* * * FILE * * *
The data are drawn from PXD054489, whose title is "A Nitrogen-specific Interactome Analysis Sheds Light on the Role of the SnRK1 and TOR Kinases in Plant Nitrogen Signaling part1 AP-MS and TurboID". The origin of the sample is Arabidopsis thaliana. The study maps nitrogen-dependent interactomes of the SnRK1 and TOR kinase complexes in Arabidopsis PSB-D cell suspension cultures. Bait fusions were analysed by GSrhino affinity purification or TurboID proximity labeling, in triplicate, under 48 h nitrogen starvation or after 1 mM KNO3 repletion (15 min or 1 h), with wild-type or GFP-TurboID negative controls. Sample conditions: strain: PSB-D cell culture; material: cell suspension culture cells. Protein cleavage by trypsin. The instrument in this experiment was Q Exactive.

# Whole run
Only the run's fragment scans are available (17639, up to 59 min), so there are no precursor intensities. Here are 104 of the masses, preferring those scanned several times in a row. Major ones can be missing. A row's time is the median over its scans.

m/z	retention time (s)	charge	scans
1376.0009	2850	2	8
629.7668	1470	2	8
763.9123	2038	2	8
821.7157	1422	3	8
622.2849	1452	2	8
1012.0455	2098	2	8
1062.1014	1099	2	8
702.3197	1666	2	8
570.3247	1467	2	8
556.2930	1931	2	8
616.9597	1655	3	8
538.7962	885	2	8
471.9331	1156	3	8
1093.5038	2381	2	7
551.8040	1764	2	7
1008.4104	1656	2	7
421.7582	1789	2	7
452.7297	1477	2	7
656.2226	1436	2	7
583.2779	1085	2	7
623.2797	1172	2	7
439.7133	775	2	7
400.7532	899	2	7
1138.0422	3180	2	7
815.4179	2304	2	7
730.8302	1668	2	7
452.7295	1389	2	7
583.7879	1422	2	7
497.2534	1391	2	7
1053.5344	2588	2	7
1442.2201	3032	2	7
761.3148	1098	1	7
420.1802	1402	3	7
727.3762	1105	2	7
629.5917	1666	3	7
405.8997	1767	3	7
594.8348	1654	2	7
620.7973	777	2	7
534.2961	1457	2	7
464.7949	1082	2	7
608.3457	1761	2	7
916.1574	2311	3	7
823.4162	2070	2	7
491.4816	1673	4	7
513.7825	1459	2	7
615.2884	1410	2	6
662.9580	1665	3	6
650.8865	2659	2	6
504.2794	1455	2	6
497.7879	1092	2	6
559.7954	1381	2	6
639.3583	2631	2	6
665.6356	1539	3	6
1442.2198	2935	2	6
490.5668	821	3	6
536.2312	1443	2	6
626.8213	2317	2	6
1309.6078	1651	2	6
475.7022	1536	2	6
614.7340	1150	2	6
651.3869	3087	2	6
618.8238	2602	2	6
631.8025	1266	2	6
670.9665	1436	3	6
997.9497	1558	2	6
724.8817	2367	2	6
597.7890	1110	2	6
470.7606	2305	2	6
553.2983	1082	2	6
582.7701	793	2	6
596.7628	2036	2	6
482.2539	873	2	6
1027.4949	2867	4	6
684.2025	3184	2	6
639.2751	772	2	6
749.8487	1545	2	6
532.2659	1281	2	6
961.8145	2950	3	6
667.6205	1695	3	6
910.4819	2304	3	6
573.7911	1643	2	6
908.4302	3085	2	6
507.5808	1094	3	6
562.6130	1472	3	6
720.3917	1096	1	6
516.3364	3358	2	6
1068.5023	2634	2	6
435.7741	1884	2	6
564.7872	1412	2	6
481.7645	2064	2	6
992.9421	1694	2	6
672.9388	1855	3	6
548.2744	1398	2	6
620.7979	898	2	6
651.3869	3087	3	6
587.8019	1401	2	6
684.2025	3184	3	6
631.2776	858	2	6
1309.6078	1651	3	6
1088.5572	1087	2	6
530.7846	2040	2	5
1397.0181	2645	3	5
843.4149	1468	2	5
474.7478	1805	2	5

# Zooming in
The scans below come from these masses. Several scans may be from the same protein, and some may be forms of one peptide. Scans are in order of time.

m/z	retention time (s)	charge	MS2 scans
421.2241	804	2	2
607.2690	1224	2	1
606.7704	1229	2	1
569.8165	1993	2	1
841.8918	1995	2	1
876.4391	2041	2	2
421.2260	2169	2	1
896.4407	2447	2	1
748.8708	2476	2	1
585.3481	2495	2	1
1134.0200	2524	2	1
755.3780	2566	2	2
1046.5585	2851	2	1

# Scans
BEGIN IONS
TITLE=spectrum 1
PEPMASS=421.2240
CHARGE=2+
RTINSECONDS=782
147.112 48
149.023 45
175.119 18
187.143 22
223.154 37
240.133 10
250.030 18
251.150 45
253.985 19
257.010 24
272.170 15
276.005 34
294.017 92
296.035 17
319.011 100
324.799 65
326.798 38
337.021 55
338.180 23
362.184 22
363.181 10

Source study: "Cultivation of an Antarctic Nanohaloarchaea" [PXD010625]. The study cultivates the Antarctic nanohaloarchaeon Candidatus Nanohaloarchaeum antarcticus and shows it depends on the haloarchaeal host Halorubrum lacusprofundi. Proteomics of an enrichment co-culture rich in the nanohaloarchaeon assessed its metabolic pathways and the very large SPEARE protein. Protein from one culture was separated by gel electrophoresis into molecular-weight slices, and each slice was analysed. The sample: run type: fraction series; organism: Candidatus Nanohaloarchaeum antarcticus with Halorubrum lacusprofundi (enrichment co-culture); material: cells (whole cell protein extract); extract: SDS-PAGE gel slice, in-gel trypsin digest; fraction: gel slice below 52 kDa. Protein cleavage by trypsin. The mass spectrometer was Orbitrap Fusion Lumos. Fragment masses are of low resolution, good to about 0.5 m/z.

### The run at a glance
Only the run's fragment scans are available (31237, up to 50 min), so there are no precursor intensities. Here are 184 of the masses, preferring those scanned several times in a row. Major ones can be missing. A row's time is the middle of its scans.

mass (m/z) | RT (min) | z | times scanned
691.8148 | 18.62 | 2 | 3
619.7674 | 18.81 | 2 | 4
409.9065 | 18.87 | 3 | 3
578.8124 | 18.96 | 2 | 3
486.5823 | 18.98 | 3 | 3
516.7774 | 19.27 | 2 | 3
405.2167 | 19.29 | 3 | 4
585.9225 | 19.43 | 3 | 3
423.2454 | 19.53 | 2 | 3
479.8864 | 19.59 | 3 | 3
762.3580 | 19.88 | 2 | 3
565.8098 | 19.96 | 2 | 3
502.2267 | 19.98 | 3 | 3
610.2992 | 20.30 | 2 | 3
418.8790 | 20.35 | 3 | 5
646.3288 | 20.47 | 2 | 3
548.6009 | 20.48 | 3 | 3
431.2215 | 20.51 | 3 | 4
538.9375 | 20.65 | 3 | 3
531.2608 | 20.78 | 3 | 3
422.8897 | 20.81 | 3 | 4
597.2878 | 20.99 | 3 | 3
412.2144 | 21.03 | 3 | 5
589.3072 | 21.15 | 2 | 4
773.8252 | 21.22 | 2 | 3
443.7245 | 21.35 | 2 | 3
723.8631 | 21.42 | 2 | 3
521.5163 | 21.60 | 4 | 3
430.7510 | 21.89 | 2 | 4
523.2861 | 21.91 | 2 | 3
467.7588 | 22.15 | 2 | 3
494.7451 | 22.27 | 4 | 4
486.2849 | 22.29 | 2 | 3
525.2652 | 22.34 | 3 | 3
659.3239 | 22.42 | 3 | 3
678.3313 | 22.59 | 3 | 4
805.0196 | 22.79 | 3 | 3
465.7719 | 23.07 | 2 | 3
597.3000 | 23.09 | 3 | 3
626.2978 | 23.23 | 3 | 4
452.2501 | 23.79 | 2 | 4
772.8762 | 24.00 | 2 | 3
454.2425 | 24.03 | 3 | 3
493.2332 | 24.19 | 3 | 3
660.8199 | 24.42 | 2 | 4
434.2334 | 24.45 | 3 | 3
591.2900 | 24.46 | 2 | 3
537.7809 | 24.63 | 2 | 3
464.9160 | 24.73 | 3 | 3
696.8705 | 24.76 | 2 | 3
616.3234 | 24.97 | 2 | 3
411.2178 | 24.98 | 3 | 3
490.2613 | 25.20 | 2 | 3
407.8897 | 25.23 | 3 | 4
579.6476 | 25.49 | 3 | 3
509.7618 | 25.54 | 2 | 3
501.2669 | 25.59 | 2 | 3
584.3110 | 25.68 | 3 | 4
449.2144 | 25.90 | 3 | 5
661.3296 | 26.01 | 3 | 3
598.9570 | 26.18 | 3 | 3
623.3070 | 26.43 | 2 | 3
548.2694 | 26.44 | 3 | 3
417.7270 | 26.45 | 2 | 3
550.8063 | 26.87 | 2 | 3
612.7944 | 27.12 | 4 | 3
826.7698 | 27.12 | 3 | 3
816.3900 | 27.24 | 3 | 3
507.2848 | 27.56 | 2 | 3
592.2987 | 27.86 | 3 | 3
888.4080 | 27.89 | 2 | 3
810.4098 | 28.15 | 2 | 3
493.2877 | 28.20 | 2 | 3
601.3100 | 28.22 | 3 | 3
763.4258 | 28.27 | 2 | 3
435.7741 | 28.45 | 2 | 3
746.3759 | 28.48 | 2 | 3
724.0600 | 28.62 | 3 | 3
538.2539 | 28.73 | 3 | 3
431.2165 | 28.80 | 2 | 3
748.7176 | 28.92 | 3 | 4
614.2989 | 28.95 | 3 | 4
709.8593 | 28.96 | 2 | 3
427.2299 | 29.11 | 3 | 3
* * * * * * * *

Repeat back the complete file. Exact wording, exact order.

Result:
The data are drawn from PXD054489, whose title is "A Nitrogen-specific Interactome Analysis Sheds Light on the Role of the SnRK1 and TOR Kinases in Plant Nitrogen Signaling part1 AP-MS and TurboID". The origin of the sample is Arabidopsis thaliana. The study maps nitrogen-dependent interactomes of the SnRK1 and TOR kinase complexes in Arabidopsis PSB-D cell suspension cultures. Bait fusions were analysed by GSrhino affinity purification or TurboID proximity labeling, in triplicate, under 48 h nitrogen starvation or after 1 mM KNO3 repletion (15 min or 1 h), with wild-type or GFP-TurboID negative controls. Sample conditions: strain: PSB-D cell culture; material: cell suspension culture cells. Protein cleavage by trypsin. The instrument in this experiment was Q Exactive.

# Whole run
Only the run's fragment scans are available (17639, up to 59 min), so there are no precursor intensities. Here are 104 of the masses, preferring those scanned several times in a row. Major ones can be missing. A row's time is the median over its scans.

m/z	retention time (s)	charge	scans
1376.0009	2850	2	8
629.7668	1470	2	8
763.9123	2038	2	8
821.7157	1422	3	8
622.2849	1452	2	8
1012.0455	2098	2	8
1062.1014	1099	2	8
702.3197	1666	2	8
570.3247	1467	2	8
556.2930	1931	2	8
616.9597	1655	3	8
538.7962	885	2	8
471.9331	1156	3	8
1093.5038	2381	2	7
551.8040	1764	2	7
1008.4104	1656	2	7
421.7582	1789	2	7
452.7297	1477	2	7
656.2226	1436	2	7
583.2779	1085	2	7
623.2797	1172	2	7
439.7133	775	2	7
400.7532	899	2	7
1138.0422	3180	2	7
815.4179	2304	2	7
730.8302	1668	2	7
452.7295	1389	2	7
583.7879	1422	2	7
497.2534	1391	2	7
1053.5344	2588	2	7
1442.2201	3032	2	7
761.3148	1098	1	7
420.1802	1402	3	7
727.3762	1105	2	7
629.5917	1666	3	7
405.8997	1767	3	7
594.8348	1654	2	7
620.7973	777	2	7
534.2961	1457	2	7
464.7949	1082	2	7
608.3457	1761	2	7
916.1574	2311	3	7
823.4162	2070	2	7
491.4816	1673	4	7
513.7825	1459	2	7
615.2884	1410	2	6
662.9580	1665	3	6
650.8865	2659	2	6
504.2794	1455	2	6
497.7879	1092	2	6
559.7954	1381	2	6
639.3583	2631	2	6
665.6356	1539	3	6
1442.2198	2935	2	6
490.5668	821	3	6
536.2312	1443	2	6
626.8213	2317	2	6
1309.6078	1651	2	6
475.7022	1536	2	6
614.7340	1150	2	6
651.3869	3087	2	6
618.8238	2602	2	6
631.8025	1266	2	6
670.9665	1436	3	6
997.9497	1558	2	6
724.8817	2367	2	6
597.7890	1110	2	6
470.7606	2305	2	6
553.2983	1082	2	6
582.7701	793	2	6
596.7628	2036	2	6
482.2539	873	2	6
1027.4949	2867	4	6
684.2025	3184	2	6
639.2751	772	2	6
749.8487	1545	2	6
532.2659	1281	2	6
961.8145	2950	3	6
667.6205	1695	3	6
910.4819	2304	3	6
573.7911	1643	2	6
908.4302	3085	2	6
507.5808	1094	3	6
562.6130	1472	3	6
720.3917	1096	1	6
516.3364	3358	2	6
1068.5023	2634	2	6
435.7741	1884	2	6
564.7872	1412	2	6
481.7645	2064	2	6
992.9421	1694	2	6
672.9388	1855	3	6
548.2744	1398	2	6
620.7979	898	2	6
651.3869	3087	3	6
587.8019	1401	2	6
684.2025	3184	3	6
631.2776	858	2	6
1309.6078	1651	3	6
1088.5572	1087	2	6
530.7846	2040	2	5
1397.0181	2645	3	5
843.4149	1468	2	5
474.7478	1805	2	5

# Zooming in
The scans below come from these masses. Several scans may be from the same protein, and some may be forms of one peptide. Scans are in order of time.

m/z	retention time (s)	charge	MS2 scans
421.2241	804	2	2
607.2690	1224	2	1
606.7704	1229	2	1
569.8165	1993	2	1
841.8918	1995	2	1
876.4391	2041	2	2
421.2260	2169	2	1
896.4407	2447	2	1
748.8708	2476	2	1
585.3481	2495	2	1
1134.0200	2524	2	1
755.3780	2566	2	2
1046.5585	2851	2	1

# Scans
BEGIN IONS
TITLE=spectrum 1
PEPMASS=421.2240
CHARGE=2+
RTINSECONDS=782
147.112 48
149.023 45
175.119 18
187.143 22
223.154 37
240.133 10
250.030 18
251.150 45
253.985 19
257.010 24
272.170 15
276.005 34
294.017 92
296.035 17
319.011 100
324.799 65
326.798 38
337.021 55
338.180 23
362.184 22
363.181 10

Source study: "Cultivation of an Antarctic Nanohaloarchaea" [PXD010625]. The study cultivates the Antarctic nanohaloarchaeon Candidatus Nanohaloarchaeum antarcticus and shows it depends on the haloarchaeal host Halorubrum lacusprofundi. Proteomics of an enrichment co-culture rich in the nanohaloarchaeon assessed its metabolic pathways and the very large SPEARE protein. Protein from one culture was separated by gel electrophoresis into molecular-weight slices, and each slice was analysed. The sample: run type: fraction series; organism: Candidatus Nanohaloarchaeum antarcticus with Halorubrum lacusprofundi (enrichment co-culture); material: cells (whole cell protein extract); extract: SDS-PAGE gel slice, in-gel trypsin digest; fraction: gel slice below 52 kDa. Protein cleavage by trypsin. The mass spectrometer was Orbitrap Fusion Lumos. Fragment masses are of low resolution, good to about 0.5 m/z.

### The run at a glance
Only the run's fragment scans are available (31237, up to 50 min), so there are no precursor intensities. Here are 184 of the masses, preferring those scanned several times in a row. Major ones can be missing. A row's time is the middle of its scans.

mass (m/z) | RT (min) | z | times scanned
691.8148 | 18.62 | 2 | 3
619.7674 | 18.81 | 2 | 4
409.9065 | 18.87 | 3 | 3
578.8124 | 18.96 | 2 | 3
486.5823 | 18.98 | 3 | 3
516.7774 | 19.27 | 2 | 3
405.2167 | 19.29 | 3 | 4
585.9225 | 19.43 | 3 | 3
423.2454 | 19.53 | 2 | 3
479.8864 | 19.59 | 3 | 3
762.3580 | 19.88 | 2 | 3
565.8098 | 19.96 | 2 | 3
502.2267 | 19.98 | 3 | 3
610.2992 | 20.30 | 2 | 3
418.8790 | 20.35 | 3 | 5
646.3288 | 20.47 | 2 | 3
548.6009 | 20.48 | 3 | 3
431.2215 | 20.51 | 3 | 4
538.9375 | 20.65 | 3 | 3
531.2608 | 20.78 | 3 | 3
422.8897 | 20.81 | 3 | 4
597.2878 | 20.99 | 3 | 3
412.2144 | 21.03 | 3 | 5
589.3072 | 21.15 | 2 | 4
773.8252 | 21.22 | 2 | 3
443.7245 | 21.35 | 2 | 3
723.8631 | 21.42 | 2 | 3
521.5163 | 21.60 | 4 | 3
430.7510 | 21.89 | 2 | 4
523.2861 | 21.91 | 2 | 3
467.7588 | 22.15 | 2 | 3
494.7451 | 22.27 | 4 | 4
486.2849 | 22.29 | 2 | 3
525.2652 | 22.34 | 3 | 3
659.3239 | 22.42 | 3 | 3
678.3313 | 22.59 | 3 | 4
805.0196 | 22.79 | 3 | 3
465.7719 | 23.07 | 2 | 3
597.3000 | 23.09 | 3 | 3
626.2978 | 23.23 | 3 | 4
452.2501 | 23.79 | 2 | 4
772.8762 | 24.00 | 2 | 3
454.2425 | 24.03 | 3 | 3
493.2332 | 24.19 | 3 | 3
660.8199 | 24.42 | 2 | 4
434.2334 | 24.45 | 3 | 3
591.2900 | 24.46 | 2 | 3
537.7809 | 24.63 | 2 | 3
464.9160 | 24.73 | 3 | 3
696.8705 | 24.76 | 2 | 3
616.3234 | 24.97 | 2 | 3
411.2178 | 24.98 | 3 | 3
490.2613 | 25.20 | 2 | 3
407.8897 | 25.23 | 3 | 4
579.6476 | 25.49 | 3 | 3
509.7618 | 25.54 | 2 | 3
501.2669 | 25.59 | 2 | 3
584.3110 | 25.68 | 3 | 4
449.2144 | 25.90 | 3 | 5
661.3296 | 26.01 | 3 | 3
598.9570 | 26.18 | 3 | 3
623.3070 | 26.43 | 2 | 3
548.2694 | 26.44 | 3 | 3
417.7270 | 26.45 | 2 | 3
550.8063 | 26.87 | 2 | 3
612.7944 | 27.12 | 4 | 3
826.7698 | 27.12 | 3 | 3
816.3900 | 27.24 | 3 | 3
507.2848 | 27.56 | 2 | 3
592.2987 | 27.86 | 3 | 3
888.4080 | 27.89 | 2 | 3
810.4098 | 28.15 | 2 | 3
493.2877 | 28.20 | 2 | 3
601.3100 | 28.22 | 3 | 3
763.4258 | 28.27 | 2 | 3
435.7741 | 28.45 | 2 | 3
746.3759 | 28.48 | 2 | 3
724.0600 | 28.62 | 3 | 3
538.2539 | 28.73 | 3 | 3
431.2165 | 28.80 | 2 | 3
748.7176 | 28.92 | 3 | 4
614.2989 | 28.95 | 3 | 4
709.8593 | 28.96 | 2 | 3
427.2299 | 29.11 | 3 | 3